Post Opera Review: Don Giovanni At The Arena di Verona

If you have the opportunity to visit Italy’s “Opera City,” you must pay Arena di Verona a visit.  

Don Giovanni
PHOTO LAUREN GOERZ

Monuments in Italy are plentiful. Millions of people every year walk through the Colosseum or the Roman Forum to see the skeletons of ancient civilization and the remnants of antiquity. We look at them and admire their magnificence, but what of their former purpose?

The Arena di Verona is an example of a monument that has withstood the test of time, yet retained its original purpose. Since the year of its construction in the first century A.D., the arena continues to serve as an amphitheater for the citizens of Verona. The Arena is home to the renowned summer opera festival; but it has also hosted plays, ballets, and musical guests such as Pink Floyd, The Who, Elton John, and Muse. If you have the opportunity to visit Verona, Italy’s “opera city,” you must pay this venue a visit. To see an Italian opera in the Arena di Verona is a cultural experience unlike any other.

VERONA
PHOTO LAUREN GOERZ

If you do get a chance to visit, make sure to get there early and pick up your candle at the entrance. It is tradition to light up the amphitheater with candlelight at the start of the overture. Before the night falls, the waning daylight is infused with the discordant melody of musicians tuning their instruments. You will know it is nearly time to begin when the sun sets over the arched façade, deepening the hue of the ancient rose-colored limestone. It is the very same rock that accommodated Roman civilians more than twenty centuries ago. A hush will settle over the audience as the trail of flickering candlelight completes its path around the amphitheater. Only then does the maestro mount the podium and raise his hands.

When I visited the Arena di Verona for the concert festival, I saw Don Giovanni staged by Franco Zeffirelli. It was my first opera, and I came with the preconceived notion that opera was an acquired taste and that I would be unable to appreciate it. However, I left happily with a new impression. I certainly gained a respect for the art; opera looks like hard work. The performance was loaded with large-scale choreographed dance routines, ornate costuming, stage changes, and a great deal of theater. It was the singer’s dramatic expressions and impassioned gestures that helped me grasp the basic plot. By the end of my experience, I learned that first time operagoers shouldn’t scrutinize the storyline. It is far more enjoyable to “kick back” in an ancient Roman amphitheater and let the warm air imbued with Mozart just wash over you.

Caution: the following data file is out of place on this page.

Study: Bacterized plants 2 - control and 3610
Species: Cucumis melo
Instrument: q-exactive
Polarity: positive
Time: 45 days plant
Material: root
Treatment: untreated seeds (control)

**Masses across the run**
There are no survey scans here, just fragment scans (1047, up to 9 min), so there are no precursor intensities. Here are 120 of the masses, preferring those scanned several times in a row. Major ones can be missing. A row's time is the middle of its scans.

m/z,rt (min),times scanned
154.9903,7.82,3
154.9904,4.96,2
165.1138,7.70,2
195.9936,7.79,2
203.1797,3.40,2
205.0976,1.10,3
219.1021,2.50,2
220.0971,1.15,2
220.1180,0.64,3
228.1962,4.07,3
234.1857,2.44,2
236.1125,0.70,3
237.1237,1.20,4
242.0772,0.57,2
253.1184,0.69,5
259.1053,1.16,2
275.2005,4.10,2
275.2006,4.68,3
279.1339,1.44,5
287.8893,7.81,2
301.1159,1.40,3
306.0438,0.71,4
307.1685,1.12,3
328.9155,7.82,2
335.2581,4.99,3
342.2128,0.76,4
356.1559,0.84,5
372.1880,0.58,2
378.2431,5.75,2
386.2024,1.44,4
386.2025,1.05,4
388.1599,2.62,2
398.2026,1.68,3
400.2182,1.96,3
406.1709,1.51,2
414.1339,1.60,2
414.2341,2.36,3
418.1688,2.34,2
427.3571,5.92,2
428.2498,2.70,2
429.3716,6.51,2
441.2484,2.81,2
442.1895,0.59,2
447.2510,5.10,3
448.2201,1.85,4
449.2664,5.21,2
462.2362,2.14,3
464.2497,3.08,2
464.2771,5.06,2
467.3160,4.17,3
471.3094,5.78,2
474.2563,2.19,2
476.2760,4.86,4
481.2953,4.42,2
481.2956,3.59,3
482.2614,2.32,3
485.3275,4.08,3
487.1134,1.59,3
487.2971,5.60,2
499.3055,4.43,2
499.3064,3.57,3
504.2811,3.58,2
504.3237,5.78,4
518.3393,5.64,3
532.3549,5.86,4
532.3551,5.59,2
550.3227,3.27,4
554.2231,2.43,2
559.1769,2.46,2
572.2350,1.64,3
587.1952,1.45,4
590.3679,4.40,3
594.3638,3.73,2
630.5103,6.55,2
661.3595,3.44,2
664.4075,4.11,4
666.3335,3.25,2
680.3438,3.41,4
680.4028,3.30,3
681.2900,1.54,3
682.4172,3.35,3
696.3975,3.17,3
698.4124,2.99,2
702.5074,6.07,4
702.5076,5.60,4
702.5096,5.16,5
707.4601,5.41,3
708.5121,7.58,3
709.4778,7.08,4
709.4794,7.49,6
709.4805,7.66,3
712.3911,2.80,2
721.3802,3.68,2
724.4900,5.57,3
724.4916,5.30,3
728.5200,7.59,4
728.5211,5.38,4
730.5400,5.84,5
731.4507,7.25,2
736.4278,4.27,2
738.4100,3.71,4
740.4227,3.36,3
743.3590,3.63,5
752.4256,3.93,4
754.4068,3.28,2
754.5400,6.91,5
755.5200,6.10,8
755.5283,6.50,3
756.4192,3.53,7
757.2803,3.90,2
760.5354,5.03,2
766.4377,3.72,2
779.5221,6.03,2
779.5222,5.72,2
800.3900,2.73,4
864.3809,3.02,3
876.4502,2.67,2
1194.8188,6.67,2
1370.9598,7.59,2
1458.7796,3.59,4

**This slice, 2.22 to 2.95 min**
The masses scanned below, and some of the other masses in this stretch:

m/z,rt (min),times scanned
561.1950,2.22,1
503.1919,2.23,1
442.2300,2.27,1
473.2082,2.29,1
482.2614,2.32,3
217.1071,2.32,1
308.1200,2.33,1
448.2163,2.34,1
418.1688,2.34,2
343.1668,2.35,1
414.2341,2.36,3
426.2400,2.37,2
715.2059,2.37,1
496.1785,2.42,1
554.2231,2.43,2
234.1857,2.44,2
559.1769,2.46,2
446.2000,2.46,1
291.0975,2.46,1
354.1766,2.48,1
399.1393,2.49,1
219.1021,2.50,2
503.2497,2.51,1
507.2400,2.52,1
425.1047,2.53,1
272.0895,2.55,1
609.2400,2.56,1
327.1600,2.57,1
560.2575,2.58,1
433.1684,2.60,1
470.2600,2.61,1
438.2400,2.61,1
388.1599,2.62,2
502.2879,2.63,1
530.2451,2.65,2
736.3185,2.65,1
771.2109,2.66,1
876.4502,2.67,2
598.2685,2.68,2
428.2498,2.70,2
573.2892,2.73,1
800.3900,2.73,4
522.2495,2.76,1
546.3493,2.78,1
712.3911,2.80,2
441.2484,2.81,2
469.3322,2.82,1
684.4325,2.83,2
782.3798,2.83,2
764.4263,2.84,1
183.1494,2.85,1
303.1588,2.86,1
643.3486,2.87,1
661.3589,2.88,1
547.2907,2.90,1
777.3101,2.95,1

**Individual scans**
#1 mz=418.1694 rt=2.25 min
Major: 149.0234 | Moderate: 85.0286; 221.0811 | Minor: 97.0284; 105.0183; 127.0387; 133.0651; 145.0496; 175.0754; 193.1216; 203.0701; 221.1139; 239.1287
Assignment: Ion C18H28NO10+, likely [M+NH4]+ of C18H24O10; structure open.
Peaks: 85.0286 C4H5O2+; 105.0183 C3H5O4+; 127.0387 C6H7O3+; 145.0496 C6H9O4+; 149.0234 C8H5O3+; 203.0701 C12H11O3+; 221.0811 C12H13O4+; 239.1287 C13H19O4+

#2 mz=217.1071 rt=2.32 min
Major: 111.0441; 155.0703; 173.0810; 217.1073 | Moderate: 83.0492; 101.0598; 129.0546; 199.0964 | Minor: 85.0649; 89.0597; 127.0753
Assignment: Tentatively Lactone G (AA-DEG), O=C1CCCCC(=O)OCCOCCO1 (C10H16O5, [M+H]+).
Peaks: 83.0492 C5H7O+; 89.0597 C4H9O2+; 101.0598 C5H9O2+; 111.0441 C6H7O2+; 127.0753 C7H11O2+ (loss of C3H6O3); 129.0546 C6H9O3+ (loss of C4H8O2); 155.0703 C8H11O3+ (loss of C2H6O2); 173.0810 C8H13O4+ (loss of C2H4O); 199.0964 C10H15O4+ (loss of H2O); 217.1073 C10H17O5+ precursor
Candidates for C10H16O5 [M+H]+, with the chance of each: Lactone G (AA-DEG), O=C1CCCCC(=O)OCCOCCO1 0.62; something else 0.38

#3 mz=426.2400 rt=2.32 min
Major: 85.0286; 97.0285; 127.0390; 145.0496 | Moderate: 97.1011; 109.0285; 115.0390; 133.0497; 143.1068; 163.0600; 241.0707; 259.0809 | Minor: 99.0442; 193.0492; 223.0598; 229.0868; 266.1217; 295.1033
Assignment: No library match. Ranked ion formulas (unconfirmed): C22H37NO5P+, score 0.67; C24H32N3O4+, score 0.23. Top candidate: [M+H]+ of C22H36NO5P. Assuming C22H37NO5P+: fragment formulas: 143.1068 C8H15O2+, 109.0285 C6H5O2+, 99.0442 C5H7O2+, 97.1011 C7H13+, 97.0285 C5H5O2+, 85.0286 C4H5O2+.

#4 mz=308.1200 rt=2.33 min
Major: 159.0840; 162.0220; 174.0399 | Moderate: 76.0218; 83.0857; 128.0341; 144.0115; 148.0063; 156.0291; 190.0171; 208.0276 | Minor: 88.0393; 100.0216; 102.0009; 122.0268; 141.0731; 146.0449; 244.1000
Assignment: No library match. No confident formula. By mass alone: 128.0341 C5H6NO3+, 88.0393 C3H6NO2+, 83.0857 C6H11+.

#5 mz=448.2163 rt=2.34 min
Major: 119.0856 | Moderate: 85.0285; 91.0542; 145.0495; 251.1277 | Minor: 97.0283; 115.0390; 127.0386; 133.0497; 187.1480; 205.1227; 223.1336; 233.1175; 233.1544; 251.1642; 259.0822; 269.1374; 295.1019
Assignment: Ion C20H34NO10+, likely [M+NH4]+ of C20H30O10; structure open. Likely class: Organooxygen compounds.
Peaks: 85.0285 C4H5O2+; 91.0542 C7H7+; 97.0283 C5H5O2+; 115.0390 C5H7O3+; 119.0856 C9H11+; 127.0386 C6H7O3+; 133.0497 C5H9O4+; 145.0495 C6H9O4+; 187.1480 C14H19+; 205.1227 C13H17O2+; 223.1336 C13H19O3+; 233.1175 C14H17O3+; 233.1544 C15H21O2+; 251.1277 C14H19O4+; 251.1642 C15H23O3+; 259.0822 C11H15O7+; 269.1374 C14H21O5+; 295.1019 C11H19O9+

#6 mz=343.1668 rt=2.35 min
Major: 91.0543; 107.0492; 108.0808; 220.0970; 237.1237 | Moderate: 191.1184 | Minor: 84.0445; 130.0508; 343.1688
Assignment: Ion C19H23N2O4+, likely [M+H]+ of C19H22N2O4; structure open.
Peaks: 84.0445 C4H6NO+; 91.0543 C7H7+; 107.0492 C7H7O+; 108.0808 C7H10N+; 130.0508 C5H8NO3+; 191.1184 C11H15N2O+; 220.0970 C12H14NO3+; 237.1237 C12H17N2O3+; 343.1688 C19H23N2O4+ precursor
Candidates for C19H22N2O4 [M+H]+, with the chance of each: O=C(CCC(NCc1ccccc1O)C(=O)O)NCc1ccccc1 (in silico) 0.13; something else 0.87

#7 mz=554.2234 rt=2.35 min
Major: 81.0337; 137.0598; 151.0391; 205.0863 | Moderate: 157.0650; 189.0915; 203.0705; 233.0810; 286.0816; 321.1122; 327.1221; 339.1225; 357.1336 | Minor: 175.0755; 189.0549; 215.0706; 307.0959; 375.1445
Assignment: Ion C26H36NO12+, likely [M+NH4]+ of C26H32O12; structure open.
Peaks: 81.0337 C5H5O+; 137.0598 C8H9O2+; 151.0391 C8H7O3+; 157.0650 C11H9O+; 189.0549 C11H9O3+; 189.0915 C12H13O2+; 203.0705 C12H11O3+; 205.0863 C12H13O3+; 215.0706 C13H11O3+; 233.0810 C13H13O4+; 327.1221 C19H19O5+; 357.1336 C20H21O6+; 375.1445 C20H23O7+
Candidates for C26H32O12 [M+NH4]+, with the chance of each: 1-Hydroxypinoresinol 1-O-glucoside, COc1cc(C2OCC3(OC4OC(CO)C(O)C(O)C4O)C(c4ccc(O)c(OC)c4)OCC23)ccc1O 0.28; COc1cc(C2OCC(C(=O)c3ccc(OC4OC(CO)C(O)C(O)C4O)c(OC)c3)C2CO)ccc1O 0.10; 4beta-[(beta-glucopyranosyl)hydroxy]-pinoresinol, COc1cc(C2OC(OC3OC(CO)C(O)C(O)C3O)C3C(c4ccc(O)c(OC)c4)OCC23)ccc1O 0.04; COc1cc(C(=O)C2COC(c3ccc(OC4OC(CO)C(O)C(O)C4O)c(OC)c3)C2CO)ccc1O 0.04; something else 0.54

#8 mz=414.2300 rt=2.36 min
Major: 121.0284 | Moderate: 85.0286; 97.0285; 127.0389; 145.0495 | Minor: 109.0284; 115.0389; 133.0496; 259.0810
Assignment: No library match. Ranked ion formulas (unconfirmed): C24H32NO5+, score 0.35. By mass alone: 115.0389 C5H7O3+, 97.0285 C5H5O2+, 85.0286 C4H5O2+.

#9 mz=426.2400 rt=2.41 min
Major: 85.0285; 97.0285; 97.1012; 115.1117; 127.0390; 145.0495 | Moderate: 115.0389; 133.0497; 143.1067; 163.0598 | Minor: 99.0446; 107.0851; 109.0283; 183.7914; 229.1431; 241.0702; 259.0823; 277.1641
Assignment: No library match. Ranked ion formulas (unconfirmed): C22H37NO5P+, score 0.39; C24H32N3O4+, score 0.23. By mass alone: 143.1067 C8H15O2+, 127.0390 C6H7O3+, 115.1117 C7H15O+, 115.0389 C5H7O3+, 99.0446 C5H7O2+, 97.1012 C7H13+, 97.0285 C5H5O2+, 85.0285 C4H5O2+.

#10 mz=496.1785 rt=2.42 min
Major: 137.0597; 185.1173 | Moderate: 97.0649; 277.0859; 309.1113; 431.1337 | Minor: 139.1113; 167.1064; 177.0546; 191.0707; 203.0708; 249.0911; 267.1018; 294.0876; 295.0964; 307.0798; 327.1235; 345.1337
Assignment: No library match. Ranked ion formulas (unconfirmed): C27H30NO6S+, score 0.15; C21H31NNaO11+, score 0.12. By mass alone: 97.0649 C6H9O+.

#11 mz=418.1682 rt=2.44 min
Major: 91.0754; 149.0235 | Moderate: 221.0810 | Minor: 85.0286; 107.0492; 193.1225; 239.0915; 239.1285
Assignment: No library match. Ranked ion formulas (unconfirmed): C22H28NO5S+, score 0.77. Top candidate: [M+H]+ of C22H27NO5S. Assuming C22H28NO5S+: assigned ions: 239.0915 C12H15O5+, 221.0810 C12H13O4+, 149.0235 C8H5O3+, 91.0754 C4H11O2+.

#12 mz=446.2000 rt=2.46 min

Don Giovanni
PHOTO LAUREN GOERZ

Here are some tips for your next opera visit. The 2013 schedule is already posted!

Arena di Verona Opera Festival Checklist:

1. Check the weather:

Rain will send all the musicians running for cover. If there is any chance of rain, be prepared for rain delays or a cancelation.

2. Get tickets:

Prices range from 12,50 Euros to 109 Euros. I sat in sector D of the unreserved stone steps for 13,50 Euros and still had a great view. I could hear very well. I was able to buy this ticket at the box office on the day of the opera.

3. Dress appropriately:

If you are an opera aficionado seated in the first or second sector stalls, you will want to dress formally. The unreserved stone steps are much more casual.

Don Giovanni
PHOTO LAUREN GOERZ

3.  Arrive early:

In the unreserved seating section, you can get much better seats if you beat everyone else to them.

4. Pick up a candle:

Be a part of tradition. The candles are located at several of the entrances in large boxes.

5. Bring wine, cushions and blankets:

The stone steps are hard very hard. Lots of people in the unreserved steps will bring seat cushions and cozy up in blankets. I also saw many people enjoying a light picnic style snack with wine before the show started.

Don Giovanni
PHOTO LAUREN GOERZ

6. Sit back and enjoy the show:

Opera is a lively affair. Try to take it all in.

*Bonus: Read Ahead:

I saw several Italians following along in thin, pamphlet-like books. These are the libretto, the text of the opera. Even if you read the libretto in English, it will give you a basic understanding of the plot so you don’t have to worry about it when you get there.

Article written by Lauren Goerz.

Don Giovanni VERONA
PHOTO LAUREN GOERZ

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